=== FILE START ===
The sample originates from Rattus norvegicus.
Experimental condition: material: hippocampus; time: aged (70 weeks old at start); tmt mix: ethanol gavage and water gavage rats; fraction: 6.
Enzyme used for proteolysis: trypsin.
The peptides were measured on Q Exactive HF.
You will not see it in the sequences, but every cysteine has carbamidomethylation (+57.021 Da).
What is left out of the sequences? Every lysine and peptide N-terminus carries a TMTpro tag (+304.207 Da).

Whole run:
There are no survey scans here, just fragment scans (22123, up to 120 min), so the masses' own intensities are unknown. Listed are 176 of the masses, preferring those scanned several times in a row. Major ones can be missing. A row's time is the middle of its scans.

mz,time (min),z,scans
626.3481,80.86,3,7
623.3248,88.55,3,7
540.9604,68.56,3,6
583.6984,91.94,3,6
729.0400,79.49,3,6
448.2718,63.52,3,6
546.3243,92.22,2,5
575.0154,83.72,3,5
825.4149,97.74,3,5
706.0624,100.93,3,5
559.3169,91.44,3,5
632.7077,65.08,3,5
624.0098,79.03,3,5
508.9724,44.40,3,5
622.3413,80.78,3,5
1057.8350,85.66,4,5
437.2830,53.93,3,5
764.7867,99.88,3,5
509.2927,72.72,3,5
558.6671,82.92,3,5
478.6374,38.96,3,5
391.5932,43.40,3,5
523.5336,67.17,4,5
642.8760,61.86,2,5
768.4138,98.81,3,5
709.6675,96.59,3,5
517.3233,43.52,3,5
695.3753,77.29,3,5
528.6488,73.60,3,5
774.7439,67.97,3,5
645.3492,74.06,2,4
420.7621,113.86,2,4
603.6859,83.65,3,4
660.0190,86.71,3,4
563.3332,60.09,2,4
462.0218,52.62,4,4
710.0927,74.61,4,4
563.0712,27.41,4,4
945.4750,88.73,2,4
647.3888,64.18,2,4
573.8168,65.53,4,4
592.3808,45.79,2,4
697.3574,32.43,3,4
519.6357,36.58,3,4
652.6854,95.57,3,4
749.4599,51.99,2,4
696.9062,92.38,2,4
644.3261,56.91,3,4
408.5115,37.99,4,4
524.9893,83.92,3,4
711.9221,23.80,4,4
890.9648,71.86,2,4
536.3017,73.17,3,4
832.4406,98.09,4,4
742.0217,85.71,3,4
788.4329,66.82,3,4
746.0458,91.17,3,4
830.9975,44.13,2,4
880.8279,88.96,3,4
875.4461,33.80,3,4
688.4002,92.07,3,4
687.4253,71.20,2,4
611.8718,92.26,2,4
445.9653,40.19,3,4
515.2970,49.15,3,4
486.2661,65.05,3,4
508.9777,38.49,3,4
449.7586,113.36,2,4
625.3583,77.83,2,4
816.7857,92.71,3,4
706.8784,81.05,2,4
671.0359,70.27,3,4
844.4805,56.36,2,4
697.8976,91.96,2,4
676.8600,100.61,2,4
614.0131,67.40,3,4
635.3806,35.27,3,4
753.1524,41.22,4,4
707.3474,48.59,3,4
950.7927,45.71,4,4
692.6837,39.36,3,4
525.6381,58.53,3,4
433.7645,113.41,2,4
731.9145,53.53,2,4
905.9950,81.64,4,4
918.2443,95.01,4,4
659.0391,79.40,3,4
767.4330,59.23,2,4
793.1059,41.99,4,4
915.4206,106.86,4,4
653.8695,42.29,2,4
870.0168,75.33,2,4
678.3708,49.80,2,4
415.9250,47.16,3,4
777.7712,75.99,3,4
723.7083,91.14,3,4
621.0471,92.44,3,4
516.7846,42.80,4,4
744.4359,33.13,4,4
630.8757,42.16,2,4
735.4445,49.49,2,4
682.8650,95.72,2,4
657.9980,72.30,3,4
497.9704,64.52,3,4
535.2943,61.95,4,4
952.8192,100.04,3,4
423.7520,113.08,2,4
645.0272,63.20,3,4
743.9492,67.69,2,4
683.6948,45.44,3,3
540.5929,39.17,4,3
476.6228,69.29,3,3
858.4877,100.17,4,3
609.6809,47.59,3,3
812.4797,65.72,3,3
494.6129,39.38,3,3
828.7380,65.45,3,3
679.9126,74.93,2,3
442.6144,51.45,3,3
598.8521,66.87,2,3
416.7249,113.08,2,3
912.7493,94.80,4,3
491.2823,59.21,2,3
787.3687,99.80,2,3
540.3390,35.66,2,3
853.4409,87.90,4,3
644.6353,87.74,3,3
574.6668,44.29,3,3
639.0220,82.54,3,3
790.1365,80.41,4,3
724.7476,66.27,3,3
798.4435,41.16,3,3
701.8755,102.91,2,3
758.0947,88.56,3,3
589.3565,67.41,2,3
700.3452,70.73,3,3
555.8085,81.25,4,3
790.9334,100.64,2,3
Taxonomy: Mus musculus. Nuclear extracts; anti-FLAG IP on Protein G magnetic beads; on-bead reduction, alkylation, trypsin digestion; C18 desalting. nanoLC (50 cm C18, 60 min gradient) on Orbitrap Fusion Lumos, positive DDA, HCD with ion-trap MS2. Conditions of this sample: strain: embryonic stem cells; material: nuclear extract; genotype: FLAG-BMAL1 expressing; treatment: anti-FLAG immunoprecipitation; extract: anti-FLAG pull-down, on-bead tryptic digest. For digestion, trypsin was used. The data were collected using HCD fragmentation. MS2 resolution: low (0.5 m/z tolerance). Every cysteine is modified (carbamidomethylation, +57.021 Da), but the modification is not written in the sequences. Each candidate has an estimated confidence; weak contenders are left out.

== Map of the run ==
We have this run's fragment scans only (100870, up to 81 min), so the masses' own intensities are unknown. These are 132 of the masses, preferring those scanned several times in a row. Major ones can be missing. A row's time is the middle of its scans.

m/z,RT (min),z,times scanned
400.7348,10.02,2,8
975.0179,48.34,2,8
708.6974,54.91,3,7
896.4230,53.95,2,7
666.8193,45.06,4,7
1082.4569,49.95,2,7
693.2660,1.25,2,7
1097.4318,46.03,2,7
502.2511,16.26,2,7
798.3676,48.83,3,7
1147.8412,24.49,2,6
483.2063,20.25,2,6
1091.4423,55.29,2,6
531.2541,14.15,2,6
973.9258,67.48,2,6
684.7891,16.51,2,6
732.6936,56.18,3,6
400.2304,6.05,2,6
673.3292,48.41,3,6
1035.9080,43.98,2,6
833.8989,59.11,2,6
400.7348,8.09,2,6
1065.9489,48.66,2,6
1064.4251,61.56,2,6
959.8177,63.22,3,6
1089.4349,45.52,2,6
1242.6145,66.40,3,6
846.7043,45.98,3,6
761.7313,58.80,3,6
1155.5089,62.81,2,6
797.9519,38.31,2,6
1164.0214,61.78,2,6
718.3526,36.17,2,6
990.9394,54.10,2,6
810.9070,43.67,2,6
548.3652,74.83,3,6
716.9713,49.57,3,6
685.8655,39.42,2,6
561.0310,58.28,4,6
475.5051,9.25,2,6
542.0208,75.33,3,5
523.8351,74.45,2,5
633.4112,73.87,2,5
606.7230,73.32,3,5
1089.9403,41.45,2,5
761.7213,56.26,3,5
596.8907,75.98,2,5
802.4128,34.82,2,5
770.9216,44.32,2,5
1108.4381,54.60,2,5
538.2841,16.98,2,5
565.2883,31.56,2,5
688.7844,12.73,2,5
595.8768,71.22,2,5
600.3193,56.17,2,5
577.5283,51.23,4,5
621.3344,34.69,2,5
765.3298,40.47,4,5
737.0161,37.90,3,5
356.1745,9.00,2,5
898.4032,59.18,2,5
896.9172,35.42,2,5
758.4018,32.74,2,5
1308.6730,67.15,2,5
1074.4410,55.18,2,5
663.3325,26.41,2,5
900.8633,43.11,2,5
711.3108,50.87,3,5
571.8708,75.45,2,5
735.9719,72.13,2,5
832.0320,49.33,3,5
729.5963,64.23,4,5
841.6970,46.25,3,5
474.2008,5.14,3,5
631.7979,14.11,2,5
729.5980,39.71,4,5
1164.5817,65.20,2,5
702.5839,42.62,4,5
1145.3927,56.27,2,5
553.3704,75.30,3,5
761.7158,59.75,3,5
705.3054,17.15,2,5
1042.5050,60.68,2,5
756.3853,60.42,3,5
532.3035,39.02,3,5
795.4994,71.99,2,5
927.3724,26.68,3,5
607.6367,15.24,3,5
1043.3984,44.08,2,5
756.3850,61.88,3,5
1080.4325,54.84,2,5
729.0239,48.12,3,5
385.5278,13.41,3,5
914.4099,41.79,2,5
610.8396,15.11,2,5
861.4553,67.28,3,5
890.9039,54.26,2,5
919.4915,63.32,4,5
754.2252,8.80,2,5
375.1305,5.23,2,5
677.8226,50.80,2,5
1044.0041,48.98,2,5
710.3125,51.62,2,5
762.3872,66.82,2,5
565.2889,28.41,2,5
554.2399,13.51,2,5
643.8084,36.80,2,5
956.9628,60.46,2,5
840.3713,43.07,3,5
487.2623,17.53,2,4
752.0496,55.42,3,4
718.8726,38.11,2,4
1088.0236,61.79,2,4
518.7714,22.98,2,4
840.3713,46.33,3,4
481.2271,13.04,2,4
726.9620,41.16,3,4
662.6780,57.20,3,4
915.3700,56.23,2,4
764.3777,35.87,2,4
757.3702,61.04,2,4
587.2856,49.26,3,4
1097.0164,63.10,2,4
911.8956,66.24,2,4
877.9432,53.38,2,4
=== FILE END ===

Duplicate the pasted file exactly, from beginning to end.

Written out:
The sample originates from Rattus norvegicus.
Experimental condition: material: hippocampus; time: aged (70 weeks old at start); tmt mix: ethanol gavage and water gavage rats; fraction: 6.
Enzyme used for proteolysis: trypsin.
The peptides were measured on Q Exactive HF.
You will not see it in the sequences, but every cysteine has carbamidomethylation (+57.021 Da).
What is left out of the sequences? Every lysine and peptide N-terminus carries a TMTpro tag (+304.207 Da).

Whole run:
There are no survey scans here, just fragment scans (22123, up to 120 min), so the masses' own intensities are unknown. Listed are 176 of the masses, preferring those scanned several times in a row. Major ones can be missing. A row's time is the middle of its scans.

mz,time (min),z,scans
626.3481,80.86,3,7
623.3248,88.55,3,7
540.9604,68.56,3,6
583.6984,91.94,3,6
729.0400,79.49,3,6
448.2718,63.52,3,6
546.3243,92.22,2,5
575.0154,83.72,3,5
825.4149,97.74,3,5
706.0624,100.93,3,5
559.3169,91.44,3,5
632.7077,65.08,3,5
624.0098,79.03,3,5
508.9724,44.40,3,5
622.3413,80.78,3,5
1057.8350,85.66,4,5
437.2830,53.93,3,5
764.7867,99.88,3,5
509.2927,72.72,3,5
558.6671,82.92,3,5
478.6374,38.96,3,5
391.5932,43.40,3,5
523.5336,67.17,4,5
642.8760,61.86,2,5
768.4138,98.81,3,5
709.6675,96.59,3,5
517.3233,43.52,3,5
695.3753,77.29,3,5
528.6488,73.60,3,5
774.7439,67.97,3,5
645.3492,74.06,2,4
420.7621,113.86,2,4
603.6859,83.65,3,4
660.0190,86.71,3,4
563.3332,60.09,2,4
462.0218,52.62,4,4
710.0927,74.61,4,4
563.0712,27.41,4,4
945.4750,88.73,2,4
647.3888,64.18,2,4
573.8168,65.53,4,4
592.3808,45.79,2,4
697.3574,32.43,3,4
519.6357,36.58,3,4
652.6854,95.57,3,4
749.4599,51.99,2,4
696.9062,92.38,2,4
644.3261,56.91,3,4
408.5115,37.99,4,4
524.9893,83.92,3,4
711.9221,23.80,4,4
890.9648,71.86,2,4
536.3017,73.17,3,4
832.4406,98.09,4,4
742.0217,85.71,3,4
788.4329,66.82,3,4
746.0458,91.17,3,4
830.9975,44.13,2,4
880.8279,88.96,3,4
875.4461,33.80,3,4
688.4002,92.07,3,4
687.4253,71.20,2,4
611.8718,92.26,2,4
445.9653,40.19,3,4
515.2970,49.15,3,4
486.2661,65.05,3,4
508.9777,38.49,3,4
449.7586,113.36,2,4
625.3583,77.83,2,4
816.7857,92.71,3,4
706.8784,81.05,2,4
671.0359,70.27,3,4
844.4805,56.36,2,4
697.8976,91.96,2,4
676.8600,100.61,2,4
614.0131,67.40,3,4
635.3806,35.27,3,4
753.1524,41.22,4,4
707.3474,48.59,3,4
950.7927,45.71,4,4
692.6837,39.36,3,4
525.6381,58.53,3,4
433.7645,113.41,2,4
731.9145,53.53,2,4
905.9950,81.64,4,4
918.2443,95.01,4,4
659.0391,79.40,3,4
767.4330,59.23,2,4
793.1059,41.99,4,4
915.4206,106.86,4,4
653.8695,42.29,2,4
870.0168,75.33,2,4
678.3708,49.80,2,4
415.9250,47.16,3,4
777.7712,75.99,3,4
723.7083,91.14,3,4
621.0471,92.44,3,4
516.7846,42.80,4,4
744.4359,33.13,4,4
630.8757,42.16,2,4
735.4445,49.49,2,4
682.8650,95.72,2,4
657.9980,72.30,3,4
497.9704,64.52,3,4
535.2943,61.95,4,4
952.8192,100.04,3,4
423.7520,113.08,2,4
645.0272,63.20,3,4
743.9492,67.69,2,4
683.6948,45.44,3,3
540.5929,39.17,4,3
476.6228,69.29,3,3
858.4877,100.17,4,3
609.6809,47.59,3,3
812.4797,65.72,3,3
494.6129,39.38,3,3
828.7380,65.45,3,3
679.9126,74.93,2,3
442.6144,51.45,3,3
598.8521,66.87,2,3
416.7249,113.08,2,3
912.7493,94.80,4,3
491.2823,59.21,2,3
787.3687,99.80,2,3
540.3390,35.66,2,3
853.4409,87.90,4,3
644.6353,87.74,3,3
574.6668,44.29,3,3
639.0220,82.54,3,3
790.1365,80.41,4,3
724.7476,66.27,3,3
798.4435,41.16,3,3
701.8755,102.91,2,3
758.0947,88.56,3,3
589.3565,67.41,2,3
700.3452,70.73,3,3
555.8085,81.25,4,3
790.9334,100.64,2,3
Taxonomy: Mus musculus. Nuclear extracts; anti-FLAG IP on Protein G magnetic beads; on-bead reduction, alkylation, trypsin digestion; C18 desalting. nanoLC (50 cm C18, 60 min gradient) on Orbitrap Fusion Lumos, positive DDA, HCD with ion-trap MS2. Conditions of this sample: strain: embryonic stem cells; material: nuclear extract; genotype: FLAG-BMAL1 expressing; treatment: anti-FLAG immunoprecipitation; extract: anti-FLAG pull-down, on-bead tryptic digest. For digestion, trypsin was used. The data were collected using HCD fragmentation. MS2 resolution: low (0.5 m/z tolerance). Every cysteine is modified (carbamidomethylation, +57.021 Da), but the modification is not written in the sequences. Each candidate has an estimated confidence; weak contenders are left out.

== Map of the run ==
We have this run's fragment scans only (100870, up to 81 min), so the masses' own intensities are unknown. These are 132 of the masses, preferring those scanned several times in a row. Major ones can be missing. A row's time is the middle of its scans.

m/z,RT (min),z,times scanned
400.7348,10.02,2,8
975.0179,48.34,2,8
708.6974,54.91,3,7
896.4230,53.95,2,7
666.8193,45.06,4,7
1082.4569,49.95,2,7
693.2660,1.25,2,7
1097.4318,46.03,2,7
502.2511,16.26,2,7
798.3676,48.83,3,7
1147.8412,24.49,2,6
483.2063,20.25,2,6
1091.4423,55.29,2,6
531.2541,14.15,2,6
973.9258,67.48,2,6
684.7891,16.51,2,6
732.6936,56.18,3,6
400.2304,6.05,2,6
673.3292,48.41,3,6
1035.9080,43.98,2,6
833.8989,59.11,2,6
400.7348,8.09,2,6
1065.9489,48.66,2,6
1064.4251,61.56,2,6
959.8177,63.22,3,6
1089.4349,45.52,2,6
1242.6145,66.40,3,6
846.7043,45.98,3,6
761.7313,58.80,3,6
1155.5089,62.81,2,6
797.9519,38.31,2,6
1164.0214,61.78,2,6
718.3526,36.17,2,6
990.9394,54.10,2,6
810.9070,43.67,2,6
548.3652,74.83,3,6
716.9713,49.57,3,6
685.8655,39.42,2,6
561.0310,58.28,4,6
475.5051,9.25,2,6
542.0208,75.33,3,5
523.8351,74.45,2,5
633.4112,73.87,2,5
606.7230,73.32,3,5
1089.9403,41.45,2,5
761.7213,56.26,3,5
596.8907,75.98,2,5
802.4128,34.82,2,5
770.9216,44.32,2,5
1108.4381,54.60,2,5
538.2841,16.98,2,5
565.2883,31.56,2,5
688.7844,12.73,2,5
595.8768,71.22,2,5
600.3193,56.17,2,5
577.5283,51.23,4,5
621.3344,34.69,2,5
765.3298,40.47,4,5
737.0161,37.90,3,5
356.1745,9.00,2,5
898.4032,59.18,2,5
896.9172,35.42,2,5
758.4018,32.74,2,5
1308.6730,67.15,2,5
1074.4410,55.18,2,5
663.3325,26.41,2,5
900.8633,43.11,2,5
711.3108,50.87,3,5
571.8708,75.45,2,5
735.9719,72.13,2,5
832.0320,49.33,3,5
729.5963,64.23,4,5
841.6970,46.25,3,5
474.2008,5.14,3,5
631.7979,14.11,2,5
729.5980,39.71,4,5
1164.5817,65.20,2,5
702.5839,42.62,4,5
1145.3927,56.27,2,5
553.3704,75.30,3,5
761.7158,59.75,3,5
705.3054,17.15,2,5
1042.5050,60.68,2,5
756.3853,60.42,3,5
532.3035,39.02,3,5
795.4994,71.99,2,5
927.3724,26.68,3,5
607.6367,15.24,3,5
1043.3984,44.08,2,5
756.3850,61.88,3,5
1080.4325,54.84,2,5
729.0239,48.12,3,5
385.5278,13.41,3,5
914.4099,41.79,2,5
610.8396,15.11,2,5
861.4553,67.28,3,5
890.9039,54.26,2,5
919.4915,63.32,4,5
754.2252,8.80,2,5
375.1305,5.23,2,5
677.8226,50.80,2,5
1044.0041,48.98,2,5
710.3125,51.62,2,5
762.3872,66.82,2,5
565.2889,28.41,2,5
554.2399,13.51,2,5
643.8084,36.80,2,5
956.9628,60.46,2,5
840.3713,43.07,3,5
487.2623,17.53,2,4
752.0496,55.42,3,4
718.8726,38.11,2,4
1088.0236,61.79,2,4
518.7714,22.98,2,4
840.3713,46.33,3,4
481.2271,13.04,2,4
726.9620,41.16,3,4
662.6780,57.20,3,4
915.3700,56.23,2,4
764.3777,35.87,2,4
757.3702,61.04,2,4
587.2856,49.26,3,4
1097.0164,63.10,2,4
911.8956,66.24,2,4
877.9432,53.38,2,4